Mark Finelli

On retirement…

We have clients who might have accumulated a lot of money for retirement. We can’t get them to spend their money because they are so used to putting money away. I tell them, “Well, if you don’t spend some of it, then you’re leaving it all for the kids.” They say, “I don’t want to do that!” I try to explain that is what’s going to happen, but it’s hard to get that mindset to change.
Catherine Allen-Carlozo

I think people look at assets as the most important thing, but it’s really cash flow. And that’s where inflation comes into play. A lot of models over the last several decades have projected low inflation, because that’s what we’ve had. Now, all of a sudden, we’re in a position where we might have high inflation for the next couple of years. How does that change the models of cash flow projections for people who want to retire in the next 10 or 15 years?
Rob Curley

In retirement years, we’ve got to plan for a much, much, much higher taxation bracket. So you could have higher inflation, higher taxes and a market that’s not as cooperative as it’s been lately, which would put someone in a very precarious situation if they don’t have the right model in their portfolio. We need to dig deep as people approach retirement.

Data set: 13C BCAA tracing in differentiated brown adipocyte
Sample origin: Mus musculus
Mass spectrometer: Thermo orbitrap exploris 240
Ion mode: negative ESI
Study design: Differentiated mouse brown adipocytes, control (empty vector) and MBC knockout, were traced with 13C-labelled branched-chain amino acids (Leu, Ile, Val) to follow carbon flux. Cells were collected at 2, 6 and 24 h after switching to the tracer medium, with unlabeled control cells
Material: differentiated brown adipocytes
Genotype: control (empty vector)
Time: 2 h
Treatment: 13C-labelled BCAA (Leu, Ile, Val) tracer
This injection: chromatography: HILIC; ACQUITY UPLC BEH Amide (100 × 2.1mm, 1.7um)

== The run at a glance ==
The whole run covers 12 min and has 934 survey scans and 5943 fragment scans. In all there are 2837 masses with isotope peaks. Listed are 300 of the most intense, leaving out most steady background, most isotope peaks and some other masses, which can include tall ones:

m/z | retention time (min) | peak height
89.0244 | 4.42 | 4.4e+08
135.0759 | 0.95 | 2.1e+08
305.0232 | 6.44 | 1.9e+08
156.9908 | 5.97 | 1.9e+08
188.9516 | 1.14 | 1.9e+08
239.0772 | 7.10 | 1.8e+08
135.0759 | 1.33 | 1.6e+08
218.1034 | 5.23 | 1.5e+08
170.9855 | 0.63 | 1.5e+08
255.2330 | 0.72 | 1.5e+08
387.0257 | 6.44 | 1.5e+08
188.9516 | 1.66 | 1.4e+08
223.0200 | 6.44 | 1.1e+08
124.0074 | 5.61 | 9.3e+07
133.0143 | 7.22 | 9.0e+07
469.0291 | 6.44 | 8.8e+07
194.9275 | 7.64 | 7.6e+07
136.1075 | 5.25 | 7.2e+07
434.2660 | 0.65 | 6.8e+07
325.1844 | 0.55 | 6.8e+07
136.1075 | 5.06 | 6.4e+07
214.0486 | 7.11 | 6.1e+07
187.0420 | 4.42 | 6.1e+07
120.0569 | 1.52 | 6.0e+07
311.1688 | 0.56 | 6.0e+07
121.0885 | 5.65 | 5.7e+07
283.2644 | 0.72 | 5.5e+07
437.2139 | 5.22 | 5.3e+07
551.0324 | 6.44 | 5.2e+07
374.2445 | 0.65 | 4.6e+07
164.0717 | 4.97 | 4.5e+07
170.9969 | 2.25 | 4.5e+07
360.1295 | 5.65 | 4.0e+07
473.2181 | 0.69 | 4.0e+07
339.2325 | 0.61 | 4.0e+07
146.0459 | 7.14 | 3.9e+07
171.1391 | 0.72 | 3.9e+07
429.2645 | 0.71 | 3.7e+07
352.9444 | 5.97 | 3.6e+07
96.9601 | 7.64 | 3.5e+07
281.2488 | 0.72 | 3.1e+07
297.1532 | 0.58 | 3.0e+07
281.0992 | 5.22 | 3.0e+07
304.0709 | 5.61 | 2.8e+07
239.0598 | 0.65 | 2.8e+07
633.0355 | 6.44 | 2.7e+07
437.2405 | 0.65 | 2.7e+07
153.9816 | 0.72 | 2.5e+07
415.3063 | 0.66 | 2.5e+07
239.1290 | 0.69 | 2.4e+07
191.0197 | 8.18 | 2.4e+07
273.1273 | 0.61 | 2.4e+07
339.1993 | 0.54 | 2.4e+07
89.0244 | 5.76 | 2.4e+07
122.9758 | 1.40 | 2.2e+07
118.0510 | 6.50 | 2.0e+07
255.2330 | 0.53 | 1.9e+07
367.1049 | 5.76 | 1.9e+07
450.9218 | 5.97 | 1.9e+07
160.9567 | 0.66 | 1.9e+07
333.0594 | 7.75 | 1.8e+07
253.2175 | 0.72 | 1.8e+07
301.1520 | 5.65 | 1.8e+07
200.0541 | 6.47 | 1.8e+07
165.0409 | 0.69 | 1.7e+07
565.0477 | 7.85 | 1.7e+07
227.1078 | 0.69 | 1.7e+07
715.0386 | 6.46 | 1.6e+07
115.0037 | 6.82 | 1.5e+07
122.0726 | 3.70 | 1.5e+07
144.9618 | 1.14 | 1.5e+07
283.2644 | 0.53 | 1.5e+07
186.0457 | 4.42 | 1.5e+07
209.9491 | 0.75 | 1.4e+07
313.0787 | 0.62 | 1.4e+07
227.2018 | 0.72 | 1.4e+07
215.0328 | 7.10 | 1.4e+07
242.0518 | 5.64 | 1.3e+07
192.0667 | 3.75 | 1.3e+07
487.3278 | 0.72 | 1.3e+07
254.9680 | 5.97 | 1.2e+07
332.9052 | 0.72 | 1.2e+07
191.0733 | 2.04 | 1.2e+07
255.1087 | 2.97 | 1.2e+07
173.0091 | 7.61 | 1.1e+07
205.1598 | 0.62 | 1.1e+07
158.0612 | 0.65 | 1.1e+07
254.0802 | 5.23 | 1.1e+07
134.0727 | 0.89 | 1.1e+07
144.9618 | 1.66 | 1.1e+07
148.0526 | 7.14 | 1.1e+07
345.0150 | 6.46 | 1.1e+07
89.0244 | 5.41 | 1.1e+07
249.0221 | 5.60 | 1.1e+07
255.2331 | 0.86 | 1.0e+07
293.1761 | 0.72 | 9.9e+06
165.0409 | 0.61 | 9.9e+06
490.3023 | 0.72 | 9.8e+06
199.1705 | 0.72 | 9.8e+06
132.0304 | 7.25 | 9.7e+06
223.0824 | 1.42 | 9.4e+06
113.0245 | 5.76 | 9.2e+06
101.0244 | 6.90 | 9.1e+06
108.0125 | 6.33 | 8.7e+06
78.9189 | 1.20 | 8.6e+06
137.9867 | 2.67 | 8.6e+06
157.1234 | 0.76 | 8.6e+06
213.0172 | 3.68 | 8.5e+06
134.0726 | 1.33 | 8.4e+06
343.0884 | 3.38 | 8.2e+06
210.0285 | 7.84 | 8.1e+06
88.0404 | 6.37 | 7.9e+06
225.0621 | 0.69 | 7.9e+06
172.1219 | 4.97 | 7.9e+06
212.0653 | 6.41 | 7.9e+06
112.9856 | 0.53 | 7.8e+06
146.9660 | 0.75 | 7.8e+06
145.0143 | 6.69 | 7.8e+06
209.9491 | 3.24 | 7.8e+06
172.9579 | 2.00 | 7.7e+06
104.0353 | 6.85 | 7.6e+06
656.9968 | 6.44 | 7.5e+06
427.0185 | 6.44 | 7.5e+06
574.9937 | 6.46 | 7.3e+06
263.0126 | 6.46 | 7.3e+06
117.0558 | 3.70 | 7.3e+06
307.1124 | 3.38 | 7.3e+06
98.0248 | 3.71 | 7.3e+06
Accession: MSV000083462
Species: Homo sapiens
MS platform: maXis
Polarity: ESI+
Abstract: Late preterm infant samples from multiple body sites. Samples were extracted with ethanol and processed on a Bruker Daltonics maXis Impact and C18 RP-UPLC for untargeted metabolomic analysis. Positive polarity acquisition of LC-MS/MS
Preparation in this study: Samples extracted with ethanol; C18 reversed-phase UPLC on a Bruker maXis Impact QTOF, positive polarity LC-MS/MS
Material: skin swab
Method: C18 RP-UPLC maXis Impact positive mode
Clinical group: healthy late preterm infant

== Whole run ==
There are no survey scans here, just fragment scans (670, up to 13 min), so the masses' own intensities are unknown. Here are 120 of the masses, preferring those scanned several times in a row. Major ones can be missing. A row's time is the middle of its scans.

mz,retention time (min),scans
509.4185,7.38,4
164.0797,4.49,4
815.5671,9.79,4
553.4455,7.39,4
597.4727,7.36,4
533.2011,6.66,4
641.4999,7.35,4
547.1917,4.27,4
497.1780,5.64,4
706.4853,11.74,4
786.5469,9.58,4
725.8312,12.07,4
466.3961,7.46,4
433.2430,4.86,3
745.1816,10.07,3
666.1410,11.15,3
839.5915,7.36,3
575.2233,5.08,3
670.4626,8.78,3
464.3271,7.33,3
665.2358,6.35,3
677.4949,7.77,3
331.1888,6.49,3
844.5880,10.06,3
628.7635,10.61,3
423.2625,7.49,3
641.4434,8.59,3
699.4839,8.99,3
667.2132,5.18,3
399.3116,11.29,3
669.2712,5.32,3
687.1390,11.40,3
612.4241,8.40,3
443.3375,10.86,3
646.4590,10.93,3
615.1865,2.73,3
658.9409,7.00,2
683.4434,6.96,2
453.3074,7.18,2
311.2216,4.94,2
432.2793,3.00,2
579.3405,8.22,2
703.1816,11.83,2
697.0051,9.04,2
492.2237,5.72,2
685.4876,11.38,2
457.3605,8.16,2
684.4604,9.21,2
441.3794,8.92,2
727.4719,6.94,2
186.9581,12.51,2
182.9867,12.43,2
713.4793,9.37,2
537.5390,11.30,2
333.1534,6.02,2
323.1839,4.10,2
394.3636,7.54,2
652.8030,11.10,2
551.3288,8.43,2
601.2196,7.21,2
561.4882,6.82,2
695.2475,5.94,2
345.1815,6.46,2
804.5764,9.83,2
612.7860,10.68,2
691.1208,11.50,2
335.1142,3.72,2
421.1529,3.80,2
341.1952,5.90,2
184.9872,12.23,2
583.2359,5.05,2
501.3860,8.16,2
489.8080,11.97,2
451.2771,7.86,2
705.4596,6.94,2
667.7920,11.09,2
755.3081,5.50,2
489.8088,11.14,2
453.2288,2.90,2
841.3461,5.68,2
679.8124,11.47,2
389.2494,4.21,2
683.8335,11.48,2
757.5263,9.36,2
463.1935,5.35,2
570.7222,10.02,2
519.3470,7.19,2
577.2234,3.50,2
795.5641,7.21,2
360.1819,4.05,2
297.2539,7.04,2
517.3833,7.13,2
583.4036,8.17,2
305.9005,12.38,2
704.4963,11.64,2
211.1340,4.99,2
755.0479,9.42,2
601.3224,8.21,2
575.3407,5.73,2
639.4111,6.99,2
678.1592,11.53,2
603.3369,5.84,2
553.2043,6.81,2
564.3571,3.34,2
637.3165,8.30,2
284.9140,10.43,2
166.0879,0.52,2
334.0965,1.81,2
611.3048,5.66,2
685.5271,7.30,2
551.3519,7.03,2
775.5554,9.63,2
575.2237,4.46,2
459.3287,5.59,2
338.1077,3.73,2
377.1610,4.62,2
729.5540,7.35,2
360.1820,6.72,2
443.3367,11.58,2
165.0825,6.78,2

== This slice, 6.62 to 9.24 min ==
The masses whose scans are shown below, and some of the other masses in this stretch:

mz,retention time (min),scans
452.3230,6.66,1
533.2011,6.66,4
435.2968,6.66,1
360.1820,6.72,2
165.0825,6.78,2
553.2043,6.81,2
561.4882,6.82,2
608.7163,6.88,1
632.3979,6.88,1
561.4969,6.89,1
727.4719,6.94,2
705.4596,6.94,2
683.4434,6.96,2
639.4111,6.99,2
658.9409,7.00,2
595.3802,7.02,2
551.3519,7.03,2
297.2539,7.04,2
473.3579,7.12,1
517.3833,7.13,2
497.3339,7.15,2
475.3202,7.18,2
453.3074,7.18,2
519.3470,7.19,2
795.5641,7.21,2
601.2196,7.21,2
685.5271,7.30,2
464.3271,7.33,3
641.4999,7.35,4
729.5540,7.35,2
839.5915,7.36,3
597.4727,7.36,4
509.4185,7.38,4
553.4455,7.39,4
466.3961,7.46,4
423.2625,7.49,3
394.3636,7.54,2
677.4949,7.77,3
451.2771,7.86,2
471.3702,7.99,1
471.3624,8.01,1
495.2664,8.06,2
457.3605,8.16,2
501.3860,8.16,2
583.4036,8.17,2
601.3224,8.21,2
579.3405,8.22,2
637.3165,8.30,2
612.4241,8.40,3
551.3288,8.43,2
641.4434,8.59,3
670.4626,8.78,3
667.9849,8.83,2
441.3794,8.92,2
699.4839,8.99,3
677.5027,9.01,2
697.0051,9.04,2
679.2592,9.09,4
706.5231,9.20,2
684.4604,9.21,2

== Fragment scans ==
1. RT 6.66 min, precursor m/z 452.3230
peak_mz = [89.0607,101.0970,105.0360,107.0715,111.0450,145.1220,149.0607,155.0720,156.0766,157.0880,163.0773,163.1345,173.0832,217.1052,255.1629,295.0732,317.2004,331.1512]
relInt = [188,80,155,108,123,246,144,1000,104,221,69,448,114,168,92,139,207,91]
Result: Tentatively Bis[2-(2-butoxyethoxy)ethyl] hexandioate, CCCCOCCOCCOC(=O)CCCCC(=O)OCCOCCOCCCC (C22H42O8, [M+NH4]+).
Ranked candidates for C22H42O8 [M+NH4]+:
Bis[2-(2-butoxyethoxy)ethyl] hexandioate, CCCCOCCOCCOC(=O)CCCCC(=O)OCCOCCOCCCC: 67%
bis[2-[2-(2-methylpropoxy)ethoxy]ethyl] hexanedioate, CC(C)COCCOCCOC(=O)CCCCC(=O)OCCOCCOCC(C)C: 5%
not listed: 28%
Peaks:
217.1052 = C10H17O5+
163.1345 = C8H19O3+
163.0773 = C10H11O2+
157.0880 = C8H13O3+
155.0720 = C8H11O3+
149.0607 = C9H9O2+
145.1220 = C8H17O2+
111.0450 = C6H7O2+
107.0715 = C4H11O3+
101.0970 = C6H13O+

Lee Molotsky

Financial advice for someone under 30 who is starting out in their career…

Pay yourself first. Auto deduct straight from your paycheck right to your savings account, and do your 401(k) up to the match, at least.
Jill Ross

Make sure you have some life insurance and probably some disability insurance as well. You can’t anticipate what might happen in the future and you’ve got to take care of the people in your family.
Ed Garruto

I constantly tell my family members and my clients’ kids to save. Life only gets more expensive – it’s not going to be easier to save money when you have 3 kids and a pet that has to go to the veterinarian and you’ve got to pay for clarinet lessons, or wrestling practice or whatever other thing. It only gets harder to save money as you get older.
Mark Finelli

Advice for a couple about to be married…

Talk about who’s paying what. Some people have 2 separate bank accounts, and they split up what bills they’re going to pay.  Some have 2 separate bank accounts, and they have a joint account where they each put a percentage of their income. Other people have a joint account, and the money comes out of that. It has to do with your comfort level. Maybe it starts out one way and evolves into something else. But you need to have the conversation.